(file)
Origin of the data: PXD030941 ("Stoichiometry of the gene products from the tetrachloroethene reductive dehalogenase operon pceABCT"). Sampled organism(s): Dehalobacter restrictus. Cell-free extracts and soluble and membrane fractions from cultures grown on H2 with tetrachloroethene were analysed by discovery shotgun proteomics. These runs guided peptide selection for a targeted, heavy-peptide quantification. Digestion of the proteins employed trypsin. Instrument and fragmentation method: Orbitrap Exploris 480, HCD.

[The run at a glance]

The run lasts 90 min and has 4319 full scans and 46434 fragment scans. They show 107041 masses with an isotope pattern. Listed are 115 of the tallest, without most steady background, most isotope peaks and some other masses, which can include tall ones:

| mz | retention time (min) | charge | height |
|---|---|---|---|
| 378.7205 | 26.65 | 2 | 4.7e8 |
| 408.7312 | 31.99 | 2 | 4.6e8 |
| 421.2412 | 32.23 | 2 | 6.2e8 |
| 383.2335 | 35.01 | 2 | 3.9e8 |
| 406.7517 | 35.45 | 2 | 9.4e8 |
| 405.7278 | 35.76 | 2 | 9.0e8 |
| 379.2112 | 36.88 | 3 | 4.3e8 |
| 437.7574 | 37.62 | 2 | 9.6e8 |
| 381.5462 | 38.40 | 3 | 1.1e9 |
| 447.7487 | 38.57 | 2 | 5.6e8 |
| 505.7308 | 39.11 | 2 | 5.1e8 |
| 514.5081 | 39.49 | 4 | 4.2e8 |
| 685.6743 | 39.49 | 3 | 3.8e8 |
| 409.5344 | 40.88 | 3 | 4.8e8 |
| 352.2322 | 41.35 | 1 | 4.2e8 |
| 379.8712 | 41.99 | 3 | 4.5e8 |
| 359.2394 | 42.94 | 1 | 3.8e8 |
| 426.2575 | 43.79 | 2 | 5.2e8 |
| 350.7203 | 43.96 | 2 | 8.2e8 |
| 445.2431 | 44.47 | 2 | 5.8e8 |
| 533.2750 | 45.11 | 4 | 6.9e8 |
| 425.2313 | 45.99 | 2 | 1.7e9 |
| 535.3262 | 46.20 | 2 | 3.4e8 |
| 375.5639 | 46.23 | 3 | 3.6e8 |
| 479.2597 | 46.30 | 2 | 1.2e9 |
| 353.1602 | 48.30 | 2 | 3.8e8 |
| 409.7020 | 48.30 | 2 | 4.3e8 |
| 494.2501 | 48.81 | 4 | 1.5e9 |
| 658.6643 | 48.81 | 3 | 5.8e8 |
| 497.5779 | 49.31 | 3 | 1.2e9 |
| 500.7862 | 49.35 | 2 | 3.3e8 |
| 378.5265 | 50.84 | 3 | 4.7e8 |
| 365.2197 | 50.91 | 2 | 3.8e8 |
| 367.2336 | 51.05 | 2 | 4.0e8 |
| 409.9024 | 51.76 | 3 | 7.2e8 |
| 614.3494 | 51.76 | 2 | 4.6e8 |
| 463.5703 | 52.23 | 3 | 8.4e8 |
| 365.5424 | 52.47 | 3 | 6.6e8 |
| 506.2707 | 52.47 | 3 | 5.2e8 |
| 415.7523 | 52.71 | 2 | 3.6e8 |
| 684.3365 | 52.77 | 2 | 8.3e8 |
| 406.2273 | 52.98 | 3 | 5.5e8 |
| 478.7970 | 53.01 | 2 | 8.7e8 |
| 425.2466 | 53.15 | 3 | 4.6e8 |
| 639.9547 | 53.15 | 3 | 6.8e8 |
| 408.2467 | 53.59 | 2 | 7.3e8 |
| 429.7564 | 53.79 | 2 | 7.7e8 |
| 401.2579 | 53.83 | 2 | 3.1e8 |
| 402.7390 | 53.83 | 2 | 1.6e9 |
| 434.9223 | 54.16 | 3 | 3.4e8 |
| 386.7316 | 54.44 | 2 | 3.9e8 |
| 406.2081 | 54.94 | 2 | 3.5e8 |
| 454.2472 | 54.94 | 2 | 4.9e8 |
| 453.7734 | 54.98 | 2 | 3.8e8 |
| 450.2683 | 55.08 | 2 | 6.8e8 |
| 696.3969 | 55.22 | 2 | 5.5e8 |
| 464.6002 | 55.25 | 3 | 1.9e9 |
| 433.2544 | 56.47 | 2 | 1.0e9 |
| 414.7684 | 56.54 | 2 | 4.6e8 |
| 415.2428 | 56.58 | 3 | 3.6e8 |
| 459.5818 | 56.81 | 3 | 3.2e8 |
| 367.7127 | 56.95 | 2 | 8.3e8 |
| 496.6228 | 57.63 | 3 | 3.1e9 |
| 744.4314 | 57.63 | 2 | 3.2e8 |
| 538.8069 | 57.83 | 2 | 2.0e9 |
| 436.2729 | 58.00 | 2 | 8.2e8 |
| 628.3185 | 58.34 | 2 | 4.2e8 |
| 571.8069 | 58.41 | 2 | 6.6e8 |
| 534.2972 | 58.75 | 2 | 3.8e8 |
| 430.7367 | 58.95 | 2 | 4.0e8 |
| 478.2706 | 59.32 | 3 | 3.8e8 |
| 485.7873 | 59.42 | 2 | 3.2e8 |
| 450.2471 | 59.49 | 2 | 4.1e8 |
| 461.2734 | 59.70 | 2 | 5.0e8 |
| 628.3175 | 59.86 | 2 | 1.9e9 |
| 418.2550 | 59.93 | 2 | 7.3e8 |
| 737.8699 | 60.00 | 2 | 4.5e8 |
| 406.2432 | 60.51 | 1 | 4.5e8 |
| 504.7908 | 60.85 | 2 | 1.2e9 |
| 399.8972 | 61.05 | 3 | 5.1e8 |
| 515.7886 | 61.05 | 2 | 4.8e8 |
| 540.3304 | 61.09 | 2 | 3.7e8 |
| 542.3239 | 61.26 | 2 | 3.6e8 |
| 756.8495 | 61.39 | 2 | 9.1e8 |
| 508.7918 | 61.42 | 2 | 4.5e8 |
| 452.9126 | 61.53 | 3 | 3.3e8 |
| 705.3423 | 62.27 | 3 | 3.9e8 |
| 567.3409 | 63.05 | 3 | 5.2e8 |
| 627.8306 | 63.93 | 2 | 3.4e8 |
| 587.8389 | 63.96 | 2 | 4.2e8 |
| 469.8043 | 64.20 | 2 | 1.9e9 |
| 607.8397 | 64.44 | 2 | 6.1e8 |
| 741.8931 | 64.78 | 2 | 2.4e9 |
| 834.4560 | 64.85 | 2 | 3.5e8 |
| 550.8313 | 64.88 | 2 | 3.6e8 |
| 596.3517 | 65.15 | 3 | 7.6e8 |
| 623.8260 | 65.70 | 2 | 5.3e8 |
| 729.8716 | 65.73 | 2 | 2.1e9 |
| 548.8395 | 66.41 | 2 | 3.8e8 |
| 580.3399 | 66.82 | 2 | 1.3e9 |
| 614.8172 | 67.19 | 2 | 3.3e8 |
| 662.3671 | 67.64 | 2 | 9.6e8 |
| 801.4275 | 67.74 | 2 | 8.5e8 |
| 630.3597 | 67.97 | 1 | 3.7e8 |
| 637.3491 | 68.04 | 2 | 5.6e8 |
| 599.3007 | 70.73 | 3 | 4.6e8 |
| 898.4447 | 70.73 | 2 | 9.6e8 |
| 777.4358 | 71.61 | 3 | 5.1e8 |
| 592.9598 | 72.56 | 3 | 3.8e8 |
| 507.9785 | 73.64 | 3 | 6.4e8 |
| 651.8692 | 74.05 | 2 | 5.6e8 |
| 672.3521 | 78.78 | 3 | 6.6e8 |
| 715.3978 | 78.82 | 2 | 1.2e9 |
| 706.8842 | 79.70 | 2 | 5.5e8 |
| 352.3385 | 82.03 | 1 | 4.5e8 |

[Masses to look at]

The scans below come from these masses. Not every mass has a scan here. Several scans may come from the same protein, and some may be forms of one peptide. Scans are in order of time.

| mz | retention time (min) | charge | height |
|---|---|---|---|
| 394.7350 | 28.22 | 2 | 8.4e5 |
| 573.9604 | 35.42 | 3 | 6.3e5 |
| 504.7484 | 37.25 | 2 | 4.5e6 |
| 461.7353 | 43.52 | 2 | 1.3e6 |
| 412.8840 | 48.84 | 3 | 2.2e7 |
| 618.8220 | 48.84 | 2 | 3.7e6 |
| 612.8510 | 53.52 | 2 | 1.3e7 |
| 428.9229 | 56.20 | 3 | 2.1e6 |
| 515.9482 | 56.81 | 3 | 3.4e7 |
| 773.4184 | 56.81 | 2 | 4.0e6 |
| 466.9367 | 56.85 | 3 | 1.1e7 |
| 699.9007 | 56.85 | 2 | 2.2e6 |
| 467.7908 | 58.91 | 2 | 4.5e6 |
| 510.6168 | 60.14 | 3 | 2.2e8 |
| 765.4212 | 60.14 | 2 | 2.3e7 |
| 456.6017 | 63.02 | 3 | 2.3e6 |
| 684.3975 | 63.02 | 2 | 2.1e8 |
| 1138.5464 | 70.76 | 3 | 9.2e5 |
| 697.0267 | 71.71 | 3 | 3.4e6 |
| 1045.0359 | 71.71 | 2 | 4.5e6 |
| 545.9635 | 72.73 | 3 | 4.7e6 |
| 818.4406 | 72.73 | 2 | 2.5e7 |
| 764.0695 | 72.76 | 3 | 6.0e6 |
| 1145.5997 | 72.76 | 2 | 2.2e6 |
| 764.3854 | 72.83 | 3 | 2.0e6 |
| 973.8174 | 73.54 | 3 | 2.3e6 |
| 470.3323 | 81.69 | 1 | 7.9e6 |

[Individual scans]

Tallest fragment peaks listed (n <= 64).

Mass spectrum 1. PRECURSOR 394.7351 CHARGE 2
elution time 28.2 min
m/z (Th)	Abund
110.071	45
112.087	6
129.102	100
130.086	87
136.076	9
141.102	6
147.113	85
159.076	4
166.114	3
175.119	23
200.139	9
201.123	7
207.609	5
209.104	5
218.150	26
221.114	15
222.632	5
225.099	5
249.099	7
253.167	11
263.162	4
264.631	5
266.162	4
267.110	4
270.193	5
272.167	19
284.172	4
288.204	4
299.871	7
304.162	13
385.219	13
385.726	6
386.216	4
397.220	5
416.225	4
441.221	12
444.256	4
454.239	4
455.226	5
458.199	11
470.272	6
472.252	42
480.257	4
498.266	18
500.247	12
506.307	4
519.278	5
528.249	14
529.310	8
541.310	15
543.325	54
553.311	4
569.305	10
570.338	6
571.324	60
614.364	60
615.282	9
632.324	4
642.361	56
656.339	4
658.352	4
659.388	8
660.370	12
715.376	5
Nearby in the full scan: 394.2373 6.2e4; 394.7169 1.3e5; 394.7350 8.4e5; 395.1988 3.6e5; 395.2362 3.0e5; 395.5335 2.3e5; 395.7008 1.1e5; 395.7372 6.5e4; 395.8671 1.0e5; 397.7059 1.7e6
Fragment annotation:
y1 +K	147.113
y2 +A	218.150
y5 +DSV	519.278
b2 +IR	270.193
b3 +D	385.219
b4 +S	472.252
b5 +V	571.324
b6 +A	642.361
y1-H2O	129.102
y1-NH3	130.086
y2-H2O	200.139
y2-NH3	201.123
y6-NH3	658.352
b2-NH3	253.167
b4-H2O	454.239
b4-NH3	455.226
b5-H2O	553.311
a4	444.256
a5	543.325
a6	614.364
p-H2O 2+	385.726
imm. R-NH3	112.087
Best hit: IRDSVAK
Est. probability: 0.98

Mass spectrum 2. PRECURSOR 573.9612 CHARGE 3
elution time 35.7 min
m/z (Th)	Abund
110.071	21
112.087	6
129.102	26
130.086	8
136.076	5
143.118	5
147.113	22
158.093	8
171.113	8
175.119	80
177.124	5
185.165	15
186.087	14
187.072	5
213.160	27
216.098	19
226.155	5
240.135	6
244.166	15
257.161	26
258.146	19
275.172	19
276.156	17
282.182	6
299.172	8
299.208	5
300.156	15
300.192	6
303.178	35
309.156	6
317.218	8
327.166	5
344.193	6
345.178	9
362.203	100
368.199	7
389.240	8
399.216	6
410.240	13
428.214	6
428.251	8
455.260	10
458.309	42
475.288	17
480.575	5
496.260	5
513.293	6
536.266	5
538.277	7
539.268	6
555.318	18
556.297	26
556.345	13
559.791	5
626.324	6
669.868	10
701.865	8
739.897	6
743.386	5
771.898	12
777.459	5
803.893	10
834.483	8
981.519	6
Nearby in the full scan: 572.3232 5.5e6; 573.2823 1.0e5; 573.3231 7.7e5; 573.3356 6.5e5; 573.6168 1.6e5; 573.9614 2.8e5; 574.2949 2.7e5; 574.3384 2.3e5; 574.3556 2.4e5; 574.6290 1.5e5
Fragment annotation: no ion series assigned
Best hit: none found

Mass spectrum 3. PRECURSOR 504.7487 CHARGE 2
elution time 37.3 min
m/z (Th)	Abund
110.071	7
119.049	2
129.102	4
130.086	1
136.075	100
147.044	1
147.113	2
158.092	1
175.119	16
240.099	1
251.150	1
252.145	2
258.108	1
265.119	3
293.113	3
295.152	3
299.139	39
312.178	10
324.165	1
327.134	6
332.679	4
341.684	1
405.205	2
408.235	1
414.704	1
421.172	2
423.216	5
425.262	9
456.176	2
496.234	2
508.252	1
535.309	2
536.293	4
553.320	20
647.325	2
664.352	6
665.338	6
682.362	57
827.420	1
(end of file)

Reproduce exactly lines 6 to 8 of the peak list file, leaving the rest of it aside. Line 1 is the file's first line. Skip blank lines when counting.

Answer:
| 378.7205 | 26.65 | 2 | 4.7e8 |
| 408.7312 | 31.99 | 2 | 4.6e8 |
| 421.2412 | 32.23 | 2 | 6.2e8 |